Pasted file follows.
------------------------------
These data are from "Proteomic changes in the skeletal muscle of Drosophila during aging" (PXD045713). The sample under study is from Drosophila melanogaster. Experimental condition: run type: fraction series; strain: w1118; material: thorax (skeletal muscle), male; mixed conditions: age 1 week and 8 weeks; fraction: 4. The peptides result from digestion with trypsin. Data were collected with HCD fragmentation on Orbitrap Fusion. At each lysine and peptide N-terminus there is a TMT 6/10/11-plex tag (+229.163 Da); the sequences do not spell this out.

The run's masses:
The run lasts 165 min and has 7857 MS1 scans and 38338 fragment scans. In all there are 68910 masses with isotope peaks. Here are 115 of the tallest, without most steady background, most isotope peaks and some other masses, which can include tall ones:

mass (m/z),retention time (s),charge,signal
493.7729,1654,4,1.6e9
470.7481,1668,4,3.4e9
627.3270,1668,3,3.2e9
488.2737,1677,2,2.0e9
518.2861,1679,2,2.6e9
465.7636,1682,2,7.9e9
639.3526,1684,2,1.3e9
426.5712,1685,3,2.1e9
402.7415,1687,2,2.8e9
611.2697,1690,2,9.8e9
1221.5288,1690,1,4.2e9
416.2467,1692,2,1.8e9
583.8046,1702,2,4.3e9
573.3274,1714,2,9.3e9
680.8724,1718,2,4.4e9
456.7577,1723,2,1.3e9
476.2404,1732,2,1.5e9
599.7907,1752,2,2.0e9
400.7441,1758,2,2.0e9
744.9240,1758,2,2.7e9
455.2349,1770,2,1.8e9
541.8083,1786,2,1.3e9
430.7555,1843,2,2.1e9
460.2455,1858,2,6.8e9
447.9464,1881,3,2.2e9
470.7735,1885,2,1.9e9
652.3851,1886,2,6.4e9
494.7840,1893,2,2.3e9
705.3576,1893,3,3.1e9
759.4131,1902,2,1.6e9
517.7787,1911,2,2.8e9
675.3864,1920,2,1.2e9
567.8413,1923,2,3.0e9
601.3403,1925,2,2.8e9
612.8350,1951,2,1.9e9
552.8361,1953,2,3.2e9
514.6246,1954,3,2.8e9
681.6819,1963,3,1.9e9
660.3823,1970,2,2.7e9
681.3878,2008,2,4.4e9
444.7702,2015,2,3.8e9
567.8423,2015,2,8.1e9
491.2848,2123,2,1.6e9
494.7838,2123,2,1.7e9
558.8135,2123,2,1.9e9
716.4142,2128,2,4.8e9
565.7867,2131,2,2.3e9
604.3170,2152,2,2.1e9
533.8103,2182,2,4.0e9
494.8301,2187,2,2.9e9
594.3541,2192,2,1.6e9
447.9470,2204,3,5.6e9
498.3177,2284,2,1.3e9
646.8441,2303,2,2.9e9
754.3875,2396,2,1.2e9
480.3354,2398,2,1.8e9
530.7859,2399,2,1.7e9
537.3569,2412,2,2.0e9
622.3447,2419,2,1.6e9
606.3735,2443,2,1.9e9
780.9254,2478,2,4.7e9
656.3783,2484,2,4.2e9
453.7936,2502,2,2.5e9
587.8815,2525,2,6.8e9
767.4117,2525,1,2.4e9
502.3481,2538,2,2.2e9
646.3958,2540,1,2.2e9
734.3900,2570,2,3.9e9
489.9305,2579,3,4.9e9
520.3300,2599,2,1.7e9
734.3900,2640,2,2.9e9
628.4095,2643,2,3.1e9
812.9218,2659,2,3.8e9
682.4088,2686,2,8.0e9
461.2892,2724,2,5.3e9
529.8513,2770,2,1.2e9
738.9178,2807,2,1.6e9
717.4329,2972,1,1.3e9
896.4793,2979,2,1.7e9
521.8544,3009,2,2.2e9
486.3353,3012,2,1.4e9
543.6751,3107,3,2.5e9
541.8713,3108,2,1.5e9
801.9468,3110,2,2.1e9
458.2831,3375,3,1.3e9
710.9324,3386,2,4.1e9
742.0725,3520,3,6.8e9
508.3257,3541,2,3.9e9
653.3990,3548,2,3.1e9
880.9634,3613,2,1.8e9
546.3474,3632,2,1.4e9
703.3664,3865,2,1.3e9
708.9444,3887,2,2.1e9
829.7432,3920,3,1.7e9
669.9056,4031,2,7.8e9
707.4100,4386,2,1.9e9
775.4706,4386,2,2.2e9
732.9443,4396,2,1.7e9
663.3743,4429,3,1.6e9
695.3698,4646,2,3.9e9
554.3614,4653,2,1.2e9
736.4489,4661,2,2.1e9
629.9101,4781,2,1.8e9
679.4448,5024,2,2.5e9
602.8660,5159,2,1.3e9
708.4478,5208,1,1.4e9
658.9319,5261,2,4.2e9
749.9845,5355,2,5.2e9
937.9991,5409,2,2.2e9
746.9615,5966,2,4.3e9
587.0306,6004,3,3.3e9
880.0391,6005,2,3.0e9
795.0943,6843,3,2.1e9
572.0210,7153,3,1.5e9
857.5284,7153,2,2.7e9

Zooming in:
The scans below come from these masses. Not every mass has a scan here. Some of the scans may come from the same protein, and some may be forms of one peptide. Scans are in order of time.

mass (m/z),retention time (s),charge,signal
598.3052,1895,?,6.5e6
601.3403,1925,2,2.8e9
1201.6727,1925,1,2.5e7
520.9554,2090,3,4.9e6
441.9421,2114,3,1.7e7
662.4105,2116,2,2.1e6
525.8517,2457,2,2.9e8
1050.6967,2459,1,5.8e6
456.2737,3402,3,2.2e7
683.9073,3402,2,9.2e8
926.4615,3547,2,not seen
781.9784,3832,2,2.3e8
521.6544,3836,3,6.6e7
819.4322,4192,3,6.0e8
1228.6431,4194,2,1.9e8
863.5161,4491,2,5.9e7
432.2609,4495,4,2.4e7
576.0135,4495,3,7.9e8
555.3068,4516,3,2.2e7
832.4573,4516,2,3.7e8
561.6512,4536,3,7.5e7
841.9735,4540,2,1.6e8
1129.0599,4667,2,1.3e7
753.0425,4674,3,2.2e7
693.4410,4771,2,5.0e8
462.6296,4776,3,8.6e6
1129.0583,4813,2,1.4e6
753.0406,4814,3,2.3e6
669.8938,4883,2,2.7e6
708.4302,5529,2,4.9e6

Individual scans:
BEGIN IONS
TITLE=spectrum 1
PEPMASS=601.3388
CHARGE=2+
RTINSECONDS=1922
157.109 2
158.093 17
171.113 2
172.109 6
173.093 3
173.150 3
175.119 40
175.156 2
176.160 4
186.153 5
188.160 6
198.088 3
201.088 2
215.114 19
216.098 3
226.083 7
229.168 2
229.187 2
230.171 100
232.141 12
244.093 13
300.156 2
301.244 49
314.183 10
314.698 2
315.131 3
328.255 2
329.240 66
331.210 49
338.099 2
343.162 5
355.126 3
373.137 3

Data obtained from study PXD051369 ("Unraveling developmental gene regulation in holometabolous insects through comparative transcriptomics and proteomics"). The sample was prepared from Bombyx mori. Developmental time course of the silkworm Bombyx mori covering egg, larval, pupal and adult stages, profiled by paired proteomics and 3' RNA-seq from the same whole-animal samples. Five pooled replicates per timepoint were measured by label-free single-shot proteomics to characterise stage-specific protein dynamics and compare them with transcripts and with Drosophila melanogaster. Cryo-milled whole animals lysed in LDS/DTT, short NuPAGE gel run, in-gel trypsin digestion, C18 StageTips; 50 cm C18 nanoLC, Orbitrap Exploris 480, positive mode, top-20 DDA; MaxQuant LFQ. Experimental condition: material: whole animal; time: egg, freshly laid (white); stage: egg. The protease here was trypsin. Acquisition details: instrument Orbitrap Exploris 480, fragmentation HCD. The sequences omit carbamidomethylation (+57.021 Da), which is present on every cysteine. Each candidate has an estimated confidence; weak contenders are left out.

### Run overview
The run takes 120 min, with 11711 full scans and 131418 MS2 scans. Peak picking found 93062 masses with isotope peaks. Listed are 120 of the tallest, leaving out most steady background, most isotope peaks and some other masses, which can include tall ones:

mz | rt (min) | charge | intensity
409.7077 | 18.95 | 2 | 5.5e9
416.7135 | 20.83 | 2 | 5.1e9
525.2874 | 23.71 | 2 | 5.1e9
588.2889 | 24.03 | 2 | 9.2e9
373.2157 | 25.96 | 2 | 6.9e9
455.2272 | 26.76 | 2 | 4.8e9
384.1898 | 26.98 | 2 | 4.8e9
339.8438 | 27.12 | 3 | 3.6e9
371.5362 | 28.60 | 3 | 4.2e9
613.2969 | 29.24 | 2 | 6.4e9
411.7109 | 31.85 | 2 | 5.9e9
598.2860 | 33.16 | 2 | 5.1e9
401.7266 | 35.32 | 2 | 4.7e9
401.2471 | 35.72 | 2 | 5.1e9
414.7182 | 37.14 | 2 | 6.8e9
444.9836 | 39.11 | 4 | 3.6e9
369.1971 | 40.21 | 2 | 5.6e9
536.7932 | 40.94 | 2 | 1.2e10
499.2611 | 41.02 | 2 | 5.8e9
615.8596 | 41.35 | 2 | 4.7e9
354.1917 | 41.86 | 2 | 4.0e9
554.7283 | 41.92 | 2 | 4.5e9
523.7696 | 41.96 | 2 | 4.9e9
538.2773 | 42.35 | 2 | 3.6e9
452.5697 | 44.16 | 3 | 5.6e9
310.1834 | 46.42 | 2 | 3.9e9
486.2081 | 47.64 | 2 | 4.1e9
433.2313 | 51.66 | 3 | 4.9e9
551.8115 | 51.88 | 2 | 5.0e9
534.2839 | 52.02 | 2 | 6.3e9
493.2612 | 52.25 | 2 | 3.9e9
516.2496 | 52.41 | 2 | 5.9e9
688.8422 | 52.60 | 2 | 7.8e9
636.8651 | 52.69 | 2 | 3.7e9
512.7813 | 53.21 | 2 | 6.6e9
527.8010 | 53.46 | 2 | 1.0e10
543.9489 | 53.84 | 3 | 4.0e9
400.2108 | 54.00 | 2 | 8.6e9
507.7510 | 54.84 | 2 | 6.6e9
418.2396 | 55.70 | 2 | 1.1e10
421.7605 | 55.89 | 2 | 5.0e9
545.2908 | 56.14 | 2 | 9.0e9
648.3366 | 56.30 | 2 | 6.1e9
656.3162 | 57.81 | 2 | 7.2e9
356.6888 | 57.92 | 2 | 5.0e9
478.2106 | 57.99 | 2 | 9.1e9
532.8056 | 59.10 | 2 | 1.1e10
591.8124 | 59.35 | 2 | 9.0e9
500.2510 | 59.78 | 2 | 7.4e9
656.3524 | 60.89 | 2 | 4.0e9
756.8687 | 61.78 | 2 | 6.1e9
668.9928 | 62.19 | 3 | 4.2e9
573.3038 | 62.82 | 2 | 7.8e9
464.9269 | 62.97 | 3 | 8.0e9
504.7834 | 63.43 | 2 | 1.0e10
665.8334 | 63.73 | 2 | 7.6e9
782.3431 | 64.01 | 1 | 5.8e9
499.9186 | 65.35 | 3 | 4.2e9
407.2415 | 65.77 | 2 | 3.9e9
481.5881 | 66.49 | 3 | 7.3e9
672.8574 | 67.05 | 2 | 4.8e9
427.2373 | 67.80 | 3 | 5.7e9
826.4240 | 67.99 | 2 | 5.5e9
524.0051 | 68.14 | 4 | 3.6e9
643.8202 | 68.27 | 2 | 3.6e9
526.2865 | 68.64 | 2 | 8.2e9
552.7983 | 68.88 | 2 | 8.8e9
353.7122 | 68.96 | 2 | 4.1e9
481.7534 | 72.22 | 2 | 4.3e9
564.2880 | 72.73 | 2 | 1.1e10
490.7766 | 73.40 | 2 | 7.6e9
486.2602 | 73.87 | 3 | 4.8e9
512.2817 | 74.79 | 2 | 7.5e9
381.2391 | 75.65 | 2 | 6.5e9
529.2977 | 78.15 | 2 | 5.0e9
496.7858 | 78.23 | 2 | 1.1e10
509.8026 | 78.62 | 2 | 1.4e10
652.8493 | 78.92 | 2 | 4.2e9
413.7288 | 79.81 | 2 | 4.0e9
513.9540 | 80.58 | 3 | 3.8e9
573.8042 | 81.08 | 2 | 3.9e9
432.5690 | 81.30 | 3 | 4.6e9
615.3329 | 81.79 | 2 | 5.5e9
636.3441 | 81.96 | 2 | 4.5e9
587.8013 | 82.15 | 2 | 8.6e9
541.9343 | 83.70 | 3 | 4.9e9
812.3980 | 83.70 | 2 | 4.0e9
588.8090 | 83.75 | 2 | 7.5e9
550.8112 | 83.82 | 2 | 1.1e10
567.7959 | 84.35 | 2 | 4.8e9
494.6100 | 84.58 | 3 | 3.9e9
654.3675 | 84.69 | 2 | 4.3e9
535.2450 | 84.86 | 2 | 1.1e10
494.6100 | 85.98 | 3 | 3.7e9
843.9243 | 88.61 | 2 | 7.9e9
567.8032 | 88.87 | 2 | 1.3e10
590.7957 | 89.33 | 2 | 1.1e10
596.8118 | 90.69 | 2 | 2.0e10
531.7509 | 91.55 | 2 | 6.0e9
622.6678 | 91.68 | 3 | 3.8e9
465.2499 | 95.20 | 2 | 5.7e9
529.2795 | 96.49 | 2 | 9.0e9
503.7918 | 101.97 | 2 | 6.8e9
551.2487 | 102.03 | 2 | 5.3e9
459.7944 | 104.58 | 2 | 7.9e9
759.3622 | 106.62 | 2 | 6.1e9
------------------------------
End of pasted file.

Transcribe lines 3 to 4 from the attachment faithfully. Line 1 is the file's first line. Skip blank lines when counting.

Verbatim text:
The run lasts 165 min and has 7857 MS1 scans and 38338 fragment scans. In all there are 68910 masses with isotope peaks. Here are 115 of the tallest, without most steady background, most isotope peaks and some other masses, which can include tall ones:

mass (m/z),retention time (s),charge,signal